Our parks, streets and town centres used to be filled with displays of annual flowers, but as council budgets have been slashed over the years, annual displays largely vanished. Environmental impact of throwaway plants isn’t exactly great, so in a way, this is a good thing. But street plantings are back! Reincarnated as low maintenance, long term perennial plantings.
As a landscape designer, I am far more excited about permanent street plantings than I am temporary show gardens these days. I’ve always loved designing front gardens because the whole world can enjoy them, and other designers are taking to the streets too. Nigel Dunnett, Piet Oudolf, James Hitchmough, Sarah Price and Dan Pearson have led the way with high profile street planting around the world.
Street planting is the show garden of our age; sustainable, large scale and long-term. Everyone can enjoy them for free and they’re often good for wildlife. Wildlife value I hope we’ll see increase as a prime consideration for such plantings.
And for us passers by, there is plenty to learn as well as admire. Move over Chelsea, the designers are taking to the streets!
1) Managing unpredictable weather systems
In Sheffield, Nigel Dunnett, Zac Tudor, Sheffield City Council and Robert Bray Associates, with Green Estate Ltd maintaining, have designed an impressively large scale, colourful design on streets that were previously only tarmac road. Not only colourful, the plantings have channels from the roads and pavements leading into the sunken planting areas to deal with excess water runoff. This reduces the amount going into storm drains, reducing risks of flooding. Plants are chosen for their ability to survive drought and temporary soaking. It’s a technique I’ve seen on an even larger scale in Los Angeles, California:
2) Layered planting for successional colour
One of the keys to nature led street plantings is the use of layers of plants that flower or do something interesting at different times of the year. Above in the Barbican, Nigel Dunnett has used evergreen Euphorbias and grasses for year round structure, before dotting lots of plants that flower at different times among them. Such as the huge swathes of reliably perennial purple alliums, which flower briefly in late-spring to early-summer, before other flowers take over. Though of course allium seed heads look beautiful long after they’ve flowered thanks to their structure. Avoid non-perennial bulbs like most showy tulips as they’ll need replanting, which equals more maintenance.
3) Use low maintenance plants
Thanks to a surge in plant information in recent years from key books and online, the lists of tough low-maintenance plants is now far larger than the old-school car park shrubs. Above, Andy of Shanks Pony nursery in Vauxhall, has used large, vigorous tropical look plants to bring exotic green and bright flowers to an otherwise regular street. The plants give the street real character but need very little care. Key is to choose plants that can tolerate wind without needing support and that need no fertilising, and little if no additional watering. If a plant needs these things, it’s out.
4) Au naturale
One of the best kinds of street planting for wildlife and the environment is to let nature do what it does best and simply leave what’s there to grow, or introduce seeds from other local plants. Treating large areas of parks and verges in urban areas to grow as a meadow works really well. These aren’t maintenance free because they must be cut down in mid to late summer, with all clippings removed. They will also need to be weeded in the same way as other plantings to ensure overly competitive plants don’t dominate – making them the same maintenance as any low-maintenance planting. I love the natural look above because I think it brings a feeling of peace and calm to urban areas, and seeing wildlife is fascinating. You can always augment them with a few clever additions such early spring bulbs that flower before the meadow plants start growing. Bulbs such as daffodils and fritillaria. This is closest to the kind of planting I specialise in. To me, it’s essential that natural verges like this – which has been improved and managed – are not destroyed for other planting. Ornamental planting should only happen where nature is already totally absent (e.g. replacing concrete) or in existing planting areas.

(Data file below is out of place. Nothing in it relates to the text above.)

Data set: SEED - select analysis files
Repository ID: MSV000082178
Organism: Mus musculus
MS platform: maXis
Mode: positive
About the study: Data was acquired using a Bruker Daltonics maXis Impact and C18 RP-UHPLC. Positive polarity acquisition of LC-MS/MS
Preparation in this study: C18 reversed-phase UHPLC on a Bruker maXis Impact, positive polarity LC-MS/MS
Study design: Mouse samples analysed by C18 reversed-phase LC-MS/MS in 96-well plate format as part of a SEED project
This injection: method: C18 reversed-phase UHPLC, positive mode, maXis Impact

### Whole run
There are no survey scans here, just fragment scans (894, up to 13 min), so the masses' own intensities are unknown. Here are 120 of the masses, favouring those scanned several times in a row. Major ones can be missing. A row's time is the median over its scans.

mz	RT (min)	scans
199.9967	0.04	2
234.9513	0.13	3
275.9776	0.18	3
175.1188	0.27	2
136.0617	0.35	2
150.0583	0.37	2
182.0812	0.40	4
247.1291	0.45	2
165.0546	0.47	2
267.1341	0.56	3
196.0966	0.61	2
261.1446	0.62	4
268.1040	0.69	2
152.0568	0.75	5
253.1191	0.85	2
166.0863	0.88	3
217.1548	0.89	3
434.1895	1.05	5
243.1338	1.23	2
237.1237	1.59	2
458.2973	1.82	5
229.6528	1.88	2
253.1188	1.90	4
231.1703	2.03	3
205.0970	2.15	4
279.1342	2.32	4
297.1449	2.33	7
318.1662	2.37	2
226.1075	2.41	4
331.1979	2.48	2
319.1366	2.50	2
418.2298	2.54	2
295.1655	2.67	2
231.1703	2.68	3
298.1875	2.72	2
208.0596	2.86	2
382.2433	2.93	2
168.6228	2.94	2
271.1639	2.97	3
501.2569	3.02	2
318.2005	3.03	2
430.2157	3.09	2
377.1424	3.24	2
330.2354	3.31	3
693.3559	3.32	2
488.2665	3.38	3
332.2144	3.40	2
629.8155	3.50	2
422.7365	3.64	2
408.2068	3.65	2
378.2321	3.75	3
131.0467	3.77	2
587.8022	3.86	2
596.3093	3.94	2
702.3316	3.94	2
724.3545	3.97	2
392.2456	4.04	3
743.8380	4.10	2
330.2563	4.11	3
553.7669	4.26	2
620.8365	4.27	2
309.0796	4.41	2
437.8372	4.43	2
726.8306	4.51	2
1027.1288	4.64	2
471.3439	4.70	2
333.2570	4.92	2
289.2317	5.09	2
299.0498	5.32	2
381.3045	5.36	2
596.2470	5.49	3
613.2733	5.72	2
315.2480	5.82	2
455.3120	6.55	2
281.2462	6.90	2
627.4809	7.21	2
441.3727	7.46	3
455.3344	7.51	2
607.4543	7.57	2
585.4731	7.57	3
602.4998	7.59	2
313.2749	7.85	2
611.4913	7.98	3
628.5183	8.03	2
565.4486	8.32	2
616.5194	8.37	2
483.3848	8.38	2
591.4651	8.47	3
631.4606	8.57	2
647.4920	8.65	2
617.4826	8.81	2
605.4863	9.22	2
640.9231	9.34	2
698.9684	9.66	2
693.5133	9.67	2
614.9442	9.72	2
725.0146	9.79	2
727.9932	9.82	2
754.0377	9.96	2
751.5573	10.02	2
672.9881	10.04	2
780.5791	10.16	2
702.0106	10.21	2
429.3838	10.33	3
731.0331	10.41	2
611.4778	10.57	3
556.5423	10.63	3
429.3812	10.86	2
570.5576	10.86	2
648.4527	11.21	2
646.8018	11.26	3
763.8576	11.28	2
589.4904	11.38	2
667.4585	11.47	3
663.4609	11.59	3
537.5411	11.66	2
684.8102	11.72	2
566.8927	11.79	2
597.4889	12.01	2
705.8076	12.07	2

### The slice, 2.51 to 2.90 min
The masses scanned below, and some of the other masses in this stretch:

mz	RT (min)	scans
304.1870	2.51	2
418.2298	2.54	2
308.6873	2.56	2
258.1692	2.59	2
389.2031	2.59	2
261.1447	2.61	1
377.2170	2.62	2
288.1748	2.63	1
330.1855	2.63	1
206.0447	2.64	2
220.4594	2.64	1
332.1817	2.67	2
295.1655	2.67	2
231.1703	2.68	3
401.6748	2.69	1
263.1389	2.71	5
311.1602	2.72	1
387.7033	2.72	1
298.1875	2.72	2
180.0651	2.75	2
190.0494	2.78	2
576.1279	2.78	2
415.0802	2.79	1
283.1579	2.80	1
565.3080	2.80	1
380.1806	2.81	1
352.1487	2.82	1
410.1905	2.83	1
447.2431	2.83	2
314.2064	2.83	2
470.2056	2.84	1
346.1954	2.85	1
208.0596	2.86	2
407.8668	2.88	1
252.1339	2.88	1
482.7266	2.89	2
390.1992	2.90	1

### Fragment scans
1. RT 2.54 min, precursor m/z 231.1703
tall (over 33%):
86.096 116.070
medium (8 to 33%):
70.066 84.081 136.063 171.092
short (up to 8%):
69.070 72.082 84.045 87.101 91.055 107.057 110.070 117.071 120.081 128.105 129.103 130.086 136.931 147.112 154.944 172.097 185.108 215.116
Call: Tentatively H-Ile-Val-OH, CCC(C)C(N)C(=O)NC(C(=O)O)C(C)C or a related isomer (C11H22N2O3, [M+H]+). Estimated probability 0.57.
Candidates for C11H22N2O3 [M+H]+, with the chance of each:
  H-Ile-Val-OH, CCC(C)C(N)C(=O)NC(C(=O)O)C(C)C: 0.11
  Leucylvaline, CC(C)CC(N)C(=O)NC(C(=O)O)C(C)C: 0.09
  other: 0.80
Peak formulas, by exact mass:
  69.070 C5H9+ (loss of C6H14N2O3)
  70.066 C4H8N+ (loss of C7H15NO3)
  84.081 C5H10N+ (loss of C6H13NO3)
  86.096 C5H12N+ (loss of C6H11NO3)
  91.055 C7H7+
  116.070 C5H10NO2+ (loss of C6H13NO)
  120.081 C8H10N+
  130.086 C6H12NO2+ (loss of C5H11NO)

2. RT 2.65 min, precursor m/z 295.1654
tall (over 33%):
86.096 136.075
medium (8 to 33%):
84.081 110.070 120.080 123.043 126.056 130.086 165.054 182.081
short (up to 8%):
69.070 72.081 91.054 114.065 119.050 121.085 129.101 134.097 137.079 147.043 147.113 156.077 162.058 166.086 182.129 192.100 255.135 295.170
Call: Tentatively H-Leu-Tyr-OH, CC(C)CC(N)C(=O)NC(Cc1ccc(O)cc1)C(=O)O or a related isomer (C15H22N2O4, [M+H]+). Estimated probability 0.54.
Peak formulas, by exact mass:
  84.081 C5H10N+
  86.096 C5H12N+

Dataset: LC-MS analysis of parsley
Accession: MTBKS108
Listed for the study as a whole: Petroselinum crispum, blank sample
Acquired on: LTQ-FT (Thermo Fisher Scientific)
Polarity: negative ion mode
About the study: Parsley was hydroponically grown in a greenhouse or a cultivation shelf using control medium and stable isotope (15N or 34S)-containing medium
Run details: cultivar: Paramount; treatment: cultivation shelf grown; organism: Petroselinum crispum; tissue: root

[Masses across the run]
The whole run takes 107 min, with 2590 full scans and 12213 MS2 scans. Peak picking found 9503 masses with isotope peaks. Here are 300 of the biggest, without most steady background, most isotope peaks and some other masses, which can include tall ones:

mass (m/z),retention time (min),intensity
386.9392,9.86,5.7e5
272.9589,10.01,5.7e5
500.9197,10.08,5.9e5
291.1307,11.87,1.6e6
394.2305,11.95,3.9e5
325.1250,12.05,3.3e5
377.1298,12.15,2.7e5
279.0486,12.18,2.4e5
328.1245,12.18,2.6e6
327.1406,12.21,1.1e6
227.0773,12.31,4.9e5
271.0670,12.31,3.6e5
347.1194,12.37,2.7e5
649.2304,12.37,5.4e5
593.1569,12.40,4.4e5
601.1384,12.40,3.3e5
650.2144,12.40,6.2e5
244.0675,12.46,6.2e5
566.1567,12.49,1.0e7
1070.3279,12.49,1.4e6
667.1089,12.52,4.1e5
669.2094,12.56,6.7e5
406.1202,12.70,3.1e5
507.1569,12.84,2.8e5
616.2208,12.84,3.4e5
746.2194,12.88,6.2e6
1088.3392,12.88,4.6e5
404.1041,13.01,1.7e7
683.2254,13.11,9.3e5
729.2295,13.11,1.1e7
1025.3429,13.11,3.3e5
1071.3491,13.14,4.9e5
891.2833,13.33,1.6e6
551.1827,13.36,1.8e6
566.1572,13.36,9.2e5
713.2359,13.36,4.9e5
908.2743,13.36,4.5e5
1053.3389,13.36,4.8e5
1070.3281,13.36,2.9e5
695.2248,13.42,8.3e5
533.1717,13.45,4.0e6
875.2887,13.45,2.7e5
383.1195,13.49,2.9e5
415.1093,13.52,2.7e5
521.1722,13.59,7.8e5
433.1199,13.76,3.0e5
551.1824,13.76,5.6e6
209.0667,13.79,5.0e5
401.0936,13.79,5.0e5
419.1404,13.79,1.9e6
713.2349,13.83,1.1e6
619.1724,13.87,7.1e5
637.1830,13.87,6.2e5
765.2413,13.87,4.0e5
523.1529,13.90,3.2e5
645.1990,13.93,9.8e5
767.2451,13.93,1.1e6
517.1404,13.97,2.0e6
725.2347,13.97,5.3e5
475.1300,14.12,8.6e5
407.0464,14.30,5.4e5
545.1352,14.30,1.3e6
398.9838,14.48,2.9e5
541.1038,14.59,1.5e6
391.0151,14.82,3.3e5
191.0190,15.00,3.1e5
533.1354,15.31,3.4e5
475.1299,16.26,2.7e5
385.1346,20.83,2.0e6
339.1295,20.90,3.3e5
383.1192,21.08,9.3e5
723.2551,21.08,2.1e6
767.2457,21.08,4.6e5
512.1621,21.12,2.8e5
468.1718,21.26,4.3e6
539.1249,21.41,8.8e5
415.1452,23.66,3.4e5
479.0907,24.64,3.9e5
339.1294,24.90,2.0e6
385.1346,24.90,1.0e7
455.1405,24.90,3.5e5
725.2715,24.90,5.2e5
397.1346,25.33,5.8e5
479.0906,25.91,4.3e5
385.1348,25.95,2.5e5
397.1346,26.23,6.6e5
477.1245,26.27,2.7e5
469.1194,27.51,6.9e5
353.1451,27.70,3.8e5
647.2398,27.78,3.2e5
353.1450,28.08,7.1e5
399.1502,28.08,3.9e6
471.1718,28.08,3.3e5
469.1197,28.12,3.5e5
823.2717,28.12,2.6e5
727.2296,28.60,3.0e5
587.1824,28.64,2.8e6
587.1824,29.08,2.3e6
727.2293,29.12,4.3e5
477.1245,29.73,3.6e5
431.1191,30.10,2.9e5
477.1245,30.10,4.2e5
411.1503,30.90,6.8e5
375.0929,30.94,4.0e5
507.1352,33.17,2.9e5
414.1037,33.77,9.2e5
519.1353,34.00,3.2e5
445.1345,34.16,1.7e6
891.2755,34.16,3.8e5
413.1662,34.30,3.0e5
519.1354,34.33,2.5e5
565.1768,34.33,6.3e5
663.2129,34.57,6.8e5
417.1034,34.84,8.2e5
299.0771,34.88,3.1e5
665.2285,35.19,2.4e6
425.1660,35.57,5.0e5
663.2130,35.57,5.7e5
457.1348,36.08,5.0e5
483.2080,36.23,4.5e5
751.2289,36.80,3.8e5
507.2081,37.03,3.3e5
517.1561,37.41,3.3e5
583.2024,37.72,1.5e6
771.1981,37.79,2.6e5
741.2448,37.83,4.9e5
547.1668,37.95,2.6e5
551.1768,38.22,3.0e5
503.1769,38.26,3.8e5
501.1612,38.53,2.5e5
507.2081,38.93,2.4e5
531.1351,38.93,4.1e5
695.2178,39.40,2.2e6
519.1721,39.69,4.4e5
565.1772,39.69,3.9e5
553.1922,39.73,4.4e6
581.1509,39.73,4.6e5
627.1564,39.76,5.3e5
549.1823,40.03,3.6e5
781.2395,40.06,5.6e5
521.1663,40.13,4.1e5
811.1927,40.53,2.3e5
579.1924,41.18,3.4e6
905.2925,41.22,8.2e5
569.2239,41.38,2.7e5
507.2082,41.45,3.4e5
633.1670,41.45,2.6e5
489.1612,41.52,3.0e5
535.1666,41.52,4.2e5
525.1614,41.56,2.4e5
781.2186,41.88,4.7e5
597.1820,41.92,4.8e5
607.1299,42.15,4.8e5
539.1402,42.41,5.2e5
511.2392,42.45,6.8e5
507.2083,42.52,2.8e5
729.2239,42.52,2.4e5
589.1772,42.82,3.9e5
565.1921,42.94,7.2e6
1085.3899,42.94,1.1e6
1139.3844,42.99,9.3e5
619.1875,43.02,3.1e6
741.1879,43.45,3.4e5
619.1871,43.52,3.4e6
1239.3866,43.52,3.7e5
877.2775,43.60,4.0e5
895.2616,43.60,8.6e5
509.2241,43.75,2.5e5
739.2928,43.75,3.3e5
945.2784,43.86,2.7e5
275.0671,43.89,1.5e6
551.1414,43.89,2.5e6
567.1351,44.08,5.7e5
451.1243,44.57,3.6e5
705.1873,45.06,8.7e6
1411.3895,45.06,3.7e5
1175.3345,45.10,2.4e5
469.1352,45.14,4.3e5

5) Sound frameworks
Piet Oudolf’s planting at Potters Field Park in London works well because of the solid walkways through and around the large planting areas. Making sure the hard landscaping is installed really well at the start makes sure fewer plants grow in cracks, which can damage the paving in the long term and trip people up (although it can look good too – on my patio I’m encouraging plants to grow in cracks, but it’s not ideal for street walkways).
6) A place to enjoy it all
Well positioned seats to admire the planting, and to lose yourself in, makes the best use of the space, encouraging you to slow down and take it all in. These seats are stylish and fixed in place to prevent them being stolen.
7) Colour wins hearts
As an observation from visiting lots of street plantings and gardens, most people enjoy seeing splashes of colour, something clever shrub and perennial choice will ensure. Above is the Dan Pearson Studio planting at King’s Cross’ Coal Drops Yard. Here unusual plant choices, such as towering purple Vernonia, catch peoples’ eyes as something they’re unlikely to have seen before.
What do you think of street plantings? Have you a good one near you?